Sep 26, 2014

Human Bone Anatomy and Pilates

Joseph Pilates sought to understand the human body from the inside out. He emphasized moving the body from the core, or powerhouse. Studying the anatomy of the skeleton and its connection to your muscles will help you connect more deeply with your Pilates practice.
To better understand Pilates and Human Anatomy, STUDIO B has now introduced our best selling skeleton model A10 to their students.
This helps the students to understand the function and anatomy of the spine, core muscles, and body alignment. 

Human Skeleton Model
Human Skeleton Model for Sale!
The Spine:
Referred to as part of the axial, or central, skeleton, the spine is composed of 24 separate bones: seven vertebrae in your neck, 12 in your upper back and five in your lower back. At the bottom of your vertebral column you have five fused bones, which make up your sacrum, and four tiny fused bones that are your tailbone.

The Rib Cage:
The thoracic cage consists of 12 pairs of ribs which connect with the 12 thoracic vertebrae in the upper back. The ribs curve around the body and connect with your breastbone, or sternum, primarily through cartilaginous attachments. This allows your ribs to move as you breathe. Joseph Pilates emphasized breathing with the abdominal muscles strongly contracted: This practice forces the small muscles between your ribs to work much more intensely.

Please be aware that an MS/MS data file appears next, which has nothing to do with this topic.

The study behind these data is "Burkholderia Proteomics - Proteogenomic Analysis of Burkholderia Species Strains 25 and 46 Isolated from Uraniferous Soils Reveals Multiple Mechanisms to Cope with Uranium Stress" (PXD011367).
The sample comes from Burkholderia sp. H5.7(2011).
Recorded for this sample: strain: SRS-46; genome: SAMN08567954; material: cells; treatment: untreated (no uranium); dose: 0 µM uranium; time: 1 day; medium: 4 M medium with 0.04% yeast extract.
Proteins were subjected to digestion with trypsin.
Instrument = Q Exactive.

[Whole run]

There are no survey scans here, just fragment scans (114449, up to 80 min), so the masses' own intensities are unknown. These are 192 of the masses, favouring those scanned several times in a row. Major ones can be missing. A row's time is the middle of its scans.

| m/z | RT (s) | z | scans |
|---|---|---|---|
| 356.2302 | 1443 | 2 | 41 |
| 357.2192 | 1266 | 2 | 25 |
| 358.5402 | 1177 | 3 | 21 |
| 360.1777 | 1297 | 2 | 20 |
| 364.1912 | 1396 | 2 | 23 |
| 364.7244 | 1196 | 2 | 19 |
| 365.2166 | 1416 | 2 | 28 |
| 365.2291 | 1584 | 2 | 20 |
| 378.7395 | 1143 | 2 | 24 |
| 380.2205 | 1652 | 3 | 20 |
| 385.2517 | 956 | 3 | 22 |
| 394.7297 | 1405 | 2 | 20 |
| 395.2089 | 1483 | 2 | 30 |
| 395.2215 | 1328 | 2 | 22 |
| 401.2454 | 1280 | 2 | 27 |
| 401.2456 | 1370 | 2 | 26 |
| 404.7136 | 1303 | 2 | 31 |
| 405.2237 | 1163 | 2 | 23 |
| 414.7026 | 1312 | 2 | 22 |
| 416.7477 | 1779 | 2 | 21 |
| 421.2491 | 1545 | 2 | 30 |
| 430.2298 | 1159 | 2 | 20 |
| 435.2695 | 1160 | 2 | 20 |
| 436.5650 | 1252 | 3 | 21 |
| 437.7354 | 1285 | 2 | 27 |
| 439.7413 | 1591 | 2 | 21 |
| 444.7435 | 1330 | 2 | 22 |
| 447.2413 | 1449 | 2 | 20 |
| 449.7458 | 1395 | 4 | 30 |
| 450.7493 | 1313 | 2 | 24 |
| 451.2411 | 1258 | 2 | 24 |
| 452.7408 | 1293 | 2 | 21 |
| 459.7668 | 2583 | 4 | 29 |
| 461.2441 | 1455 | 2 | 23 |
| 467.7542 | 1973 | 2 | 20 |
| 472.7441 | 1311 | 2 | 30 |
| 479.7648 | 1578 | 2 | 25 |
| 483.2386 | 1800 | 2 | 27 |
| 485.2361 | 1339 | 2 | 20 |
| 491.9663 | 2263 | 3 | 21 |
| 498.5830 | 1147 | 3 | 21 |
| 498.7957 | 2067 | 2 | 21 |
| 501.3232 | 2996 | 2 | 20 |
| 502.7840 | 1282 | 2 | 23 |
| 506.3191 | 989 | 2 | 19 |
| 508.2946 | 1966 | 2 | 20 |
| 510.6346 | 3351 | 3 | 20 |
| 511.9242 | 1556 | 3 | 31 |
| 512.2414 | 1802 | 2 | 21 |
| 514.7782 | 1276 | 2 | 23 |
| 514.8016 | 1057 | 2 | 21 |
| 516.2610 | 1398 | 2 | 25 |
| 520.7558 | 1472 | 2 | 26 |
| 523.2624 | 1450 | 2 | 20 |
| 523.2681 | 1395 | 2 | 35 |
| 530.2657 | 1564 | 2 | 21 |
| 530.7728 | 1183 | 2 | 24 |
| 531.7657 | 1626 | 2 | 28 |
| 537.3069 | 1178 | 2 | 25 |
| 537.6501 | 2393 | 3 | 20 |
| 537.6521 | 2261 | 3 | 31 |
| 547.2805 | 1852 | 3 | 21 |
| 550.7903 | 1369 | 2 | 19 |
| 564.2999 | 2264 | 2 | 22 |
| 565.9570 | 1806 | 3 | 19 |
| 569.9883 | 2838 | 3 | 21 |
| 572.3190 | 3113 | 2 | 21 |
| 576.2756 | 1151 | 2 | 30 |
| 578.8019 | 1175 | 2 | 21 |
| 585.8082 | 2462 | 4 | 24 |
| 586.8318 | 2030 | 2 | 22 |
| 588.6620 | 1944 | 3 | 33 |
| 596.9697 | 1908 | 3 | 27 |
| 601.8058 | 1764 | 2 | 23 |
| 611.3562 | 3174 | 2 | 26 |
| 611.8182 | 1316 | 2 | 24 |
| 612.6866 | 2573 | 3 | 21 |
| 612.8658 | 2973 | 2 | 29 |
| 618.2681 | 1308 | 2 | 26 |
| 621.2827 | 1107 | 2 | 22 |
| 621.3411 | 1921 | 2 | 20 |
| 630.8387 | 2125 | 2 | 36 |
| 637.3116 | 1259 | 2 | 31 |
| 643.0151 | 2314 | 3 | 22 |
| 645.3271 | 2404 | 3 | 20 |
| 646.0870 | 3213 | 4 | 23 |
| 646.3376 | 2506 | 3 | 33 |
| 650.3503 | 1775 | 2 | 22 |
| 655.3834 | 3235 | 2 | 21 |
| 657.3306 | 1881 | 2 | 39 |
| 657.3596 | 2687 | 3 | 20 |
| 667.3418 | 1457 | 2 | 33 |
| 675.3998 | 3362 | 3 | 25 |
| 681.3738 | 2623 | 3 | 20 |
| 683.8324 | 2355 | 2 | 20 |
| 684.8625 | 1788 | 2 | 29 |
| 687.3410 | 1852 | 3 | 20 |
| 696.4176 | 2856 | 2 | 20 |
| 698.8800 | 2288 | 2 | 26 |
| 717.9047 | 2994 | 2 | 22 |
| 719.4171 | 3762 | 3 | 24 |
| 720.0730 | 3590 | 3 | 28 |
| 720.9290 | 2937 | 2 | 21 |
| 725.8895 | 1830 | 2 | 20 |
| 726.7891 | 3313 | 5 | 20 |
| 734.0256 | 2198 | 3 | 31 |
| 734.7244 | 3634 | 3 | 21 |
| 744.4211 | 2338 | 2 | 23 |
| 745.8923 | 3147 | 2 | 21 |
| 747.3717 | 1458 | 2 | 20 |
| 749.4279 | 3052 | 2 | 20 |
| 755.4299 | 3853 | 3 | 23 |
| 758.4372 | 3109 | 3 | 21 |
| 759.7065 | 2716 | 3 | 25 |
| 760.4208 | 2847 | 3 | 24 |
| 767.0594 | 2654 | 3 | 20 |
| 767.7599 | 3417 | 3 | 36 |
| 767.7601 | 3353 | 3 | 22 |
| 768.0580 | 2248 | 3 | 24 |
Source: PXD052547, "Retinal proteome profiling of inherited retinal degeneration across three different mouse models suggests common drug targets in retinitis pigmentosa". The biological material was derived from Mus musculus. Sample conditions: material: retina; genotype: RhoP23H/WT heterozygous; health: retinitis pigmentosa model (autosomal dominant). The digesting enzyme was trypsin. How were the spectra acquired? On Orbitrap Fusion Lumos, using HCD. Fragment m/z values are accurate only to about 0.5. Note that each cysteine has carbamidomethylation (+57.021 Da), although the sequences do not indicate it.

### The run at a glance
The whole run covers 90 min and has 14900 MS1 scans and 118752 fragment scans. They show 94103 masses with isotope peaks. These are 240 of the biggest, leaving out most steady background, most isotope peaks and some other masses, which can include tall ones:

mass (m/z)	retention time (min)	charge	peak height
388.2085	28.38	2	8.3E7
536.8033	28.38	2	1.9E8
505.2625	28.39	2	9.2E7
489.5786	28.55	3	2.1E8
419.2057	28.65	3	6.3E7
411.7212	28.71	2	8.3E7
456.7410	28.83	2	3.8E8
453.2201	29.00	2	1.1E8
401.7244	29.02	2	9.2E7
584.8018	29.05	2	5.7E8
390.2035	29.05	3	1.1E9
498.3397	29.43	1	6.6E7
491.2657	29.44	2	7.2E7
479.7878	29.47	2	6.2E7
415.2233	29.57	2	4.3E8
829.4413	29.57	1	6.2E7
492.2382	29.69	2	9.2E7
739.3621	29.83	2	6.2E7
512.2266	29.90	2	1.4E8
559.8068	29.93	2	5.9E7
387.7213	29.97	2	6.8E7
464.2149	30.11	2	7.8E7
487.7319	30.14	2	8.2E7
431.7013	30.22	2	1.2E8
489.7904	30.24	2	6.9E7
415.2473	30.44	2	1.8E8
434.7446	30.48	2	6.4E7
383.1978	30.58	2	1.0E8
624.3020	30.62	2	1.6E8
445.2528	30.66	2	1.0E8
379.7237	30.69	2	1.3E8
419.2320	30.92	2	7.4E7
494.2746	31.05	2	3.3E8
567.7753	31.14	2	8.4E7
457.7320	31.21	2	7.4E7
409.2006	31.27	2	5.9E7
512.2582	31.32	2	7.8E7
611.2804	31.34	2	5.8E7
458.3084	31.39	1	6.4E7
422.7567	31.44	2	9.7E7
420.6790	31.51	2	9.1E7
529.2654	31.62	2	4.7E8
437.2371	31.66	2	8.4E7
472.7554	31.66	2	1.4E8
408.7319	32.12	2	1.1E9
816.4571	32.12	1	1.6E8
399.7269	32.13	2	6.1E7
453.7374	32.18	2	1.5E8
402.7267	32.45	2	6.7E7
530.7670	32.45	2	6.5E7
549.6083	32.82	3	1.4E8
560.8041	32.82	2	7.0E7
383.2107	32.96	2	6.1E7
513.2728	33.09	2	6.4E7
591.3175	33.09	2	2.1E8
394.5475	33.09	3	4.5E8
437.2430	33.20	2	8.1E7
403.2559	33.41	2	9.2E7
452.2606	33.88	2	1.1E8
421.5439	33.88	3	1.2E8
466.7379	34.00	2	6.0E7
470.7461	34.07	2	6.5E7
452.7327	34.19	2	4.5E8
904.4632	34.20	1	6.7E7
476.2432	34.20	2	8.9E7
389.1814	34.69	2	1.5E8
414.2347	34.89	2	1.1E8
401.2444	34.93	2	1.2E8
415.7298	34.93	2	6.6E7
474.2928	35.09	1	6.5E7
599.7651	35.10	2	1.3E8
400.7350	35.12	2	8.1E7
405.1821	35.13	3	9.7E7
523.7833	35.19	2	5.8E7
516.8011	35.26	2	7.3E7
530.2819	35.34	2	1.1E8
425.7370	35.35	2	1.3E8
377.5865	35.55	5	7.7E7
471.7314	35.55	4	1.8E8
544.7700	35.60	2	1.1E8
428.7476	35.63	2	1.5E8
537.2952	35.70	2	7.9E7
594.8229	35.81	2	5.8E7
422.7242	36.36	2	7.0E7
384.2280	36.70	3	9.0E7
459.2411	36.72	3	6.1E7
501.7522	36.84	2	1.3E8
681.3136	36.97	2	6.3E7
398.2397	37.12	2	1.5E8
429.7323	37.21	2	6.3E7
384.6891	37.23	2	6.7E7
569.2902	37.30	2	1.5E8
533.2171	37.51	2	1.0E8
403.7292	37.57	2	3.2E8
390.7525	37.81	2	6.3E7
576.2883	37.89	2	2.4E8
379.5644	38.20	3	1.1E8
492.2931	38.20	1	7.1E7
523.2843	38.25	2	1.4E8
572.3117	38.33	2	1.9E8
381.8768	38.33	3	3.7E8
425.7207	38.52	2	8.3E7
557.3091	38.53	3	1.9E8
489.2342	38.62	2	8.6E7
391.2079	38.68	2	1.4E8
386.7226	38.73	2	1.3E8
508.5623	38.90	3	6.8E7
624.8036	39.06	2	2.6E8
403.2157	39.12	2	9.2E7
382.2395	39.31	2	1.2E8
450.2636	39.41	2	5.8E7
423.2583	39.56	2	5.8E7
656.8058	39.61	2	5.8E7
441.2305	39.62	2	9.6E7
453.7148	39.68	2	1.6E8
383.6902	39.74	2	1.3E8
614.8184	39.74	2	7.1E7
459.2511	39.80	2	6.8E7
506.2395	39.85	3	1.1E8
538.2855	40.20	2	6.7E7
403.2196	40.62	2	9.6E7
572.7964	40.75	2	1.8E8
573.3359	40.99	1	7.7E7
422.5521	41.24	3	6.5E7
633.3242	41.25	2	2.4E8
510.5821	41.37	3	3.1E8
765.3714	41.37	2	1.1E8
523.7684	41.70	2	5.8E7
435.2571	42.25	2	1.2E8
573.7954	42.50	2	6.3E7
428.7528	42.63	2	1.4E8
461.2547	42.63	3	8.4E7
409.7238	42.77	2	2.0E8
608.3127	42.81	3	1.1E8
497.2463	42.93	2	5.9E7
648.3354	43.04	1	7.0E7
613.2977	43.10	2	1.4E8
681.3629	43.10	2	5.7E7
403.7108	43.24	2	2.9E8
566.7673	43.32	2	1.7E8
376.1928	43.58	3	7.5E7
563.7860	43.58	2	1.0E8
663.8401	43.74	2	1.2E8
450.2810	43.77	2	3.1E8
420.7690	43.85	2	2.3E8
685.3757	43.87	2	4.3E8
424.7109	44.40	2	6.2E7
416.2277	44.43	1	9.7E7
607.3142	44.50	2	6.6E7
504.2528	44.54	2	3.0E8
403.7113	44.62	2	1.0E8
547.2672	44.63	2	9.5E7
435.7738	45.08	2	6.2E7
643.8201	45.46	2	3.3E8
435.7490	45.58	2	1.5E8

The Upper Extremities:
Your shoulders, arms, forearms, wrists and hands are collectively known as your upper extremities. Your collarbone, or clavicle, extends from your breastbone to your shoulder blade, or scapula. This is the only true bony connection of your arm to your torso. Your shoulder blade is attached via muscles and tendons to your upper back, which allows it considerable freedom of movement. Your upper arm bone fits neatly into a shallow socket of your scapula. The two bones in your forearm, your radius and ulna, connect to the upper arm bone to form the elbow joint. The eight bones in your wrist, the carpals, connect the five palm bones or metacarpals, and their associated 14 finger bones, or phalanges, to the arm itself. Pilates emphasizes moving the arms through their full range of motion by staying conscious of the feel of the bones moving against one another in their joints.

The Lower Extremities:
Your legs follow a similar structural pattern: One large supporting bone, the femur, or thigh bone, articulates with two smaller bones, the tibia and fibula of your shin region. There are only seven ankle bones, but they connect with the five metatarsals and the 14 phalanges of your feet. The kneecaps are actually embedded in the muscle of your thigh and help to provide leverage for walking. Your thigh bones in turn connect to your pelvis, which consists of two hip bones sandwiching the bottom of your spine, the sacrum and coccyx, between them. This arrangement restricts range of motion but ultimately provides much more stability for your lower limbs.

References:

by Amy Kreger , Demand Media
National Institutes of Health: Skeleton: MedlinePlus Medical Encyclopedia Image
BBC.co.uk: Science & Nature -- Human Body and Mind - Anatomy - Skeletal Anatomy
Anatomy and Physiology, The Unity of Form and Function, 6th Edition; Kenneth S. Saladin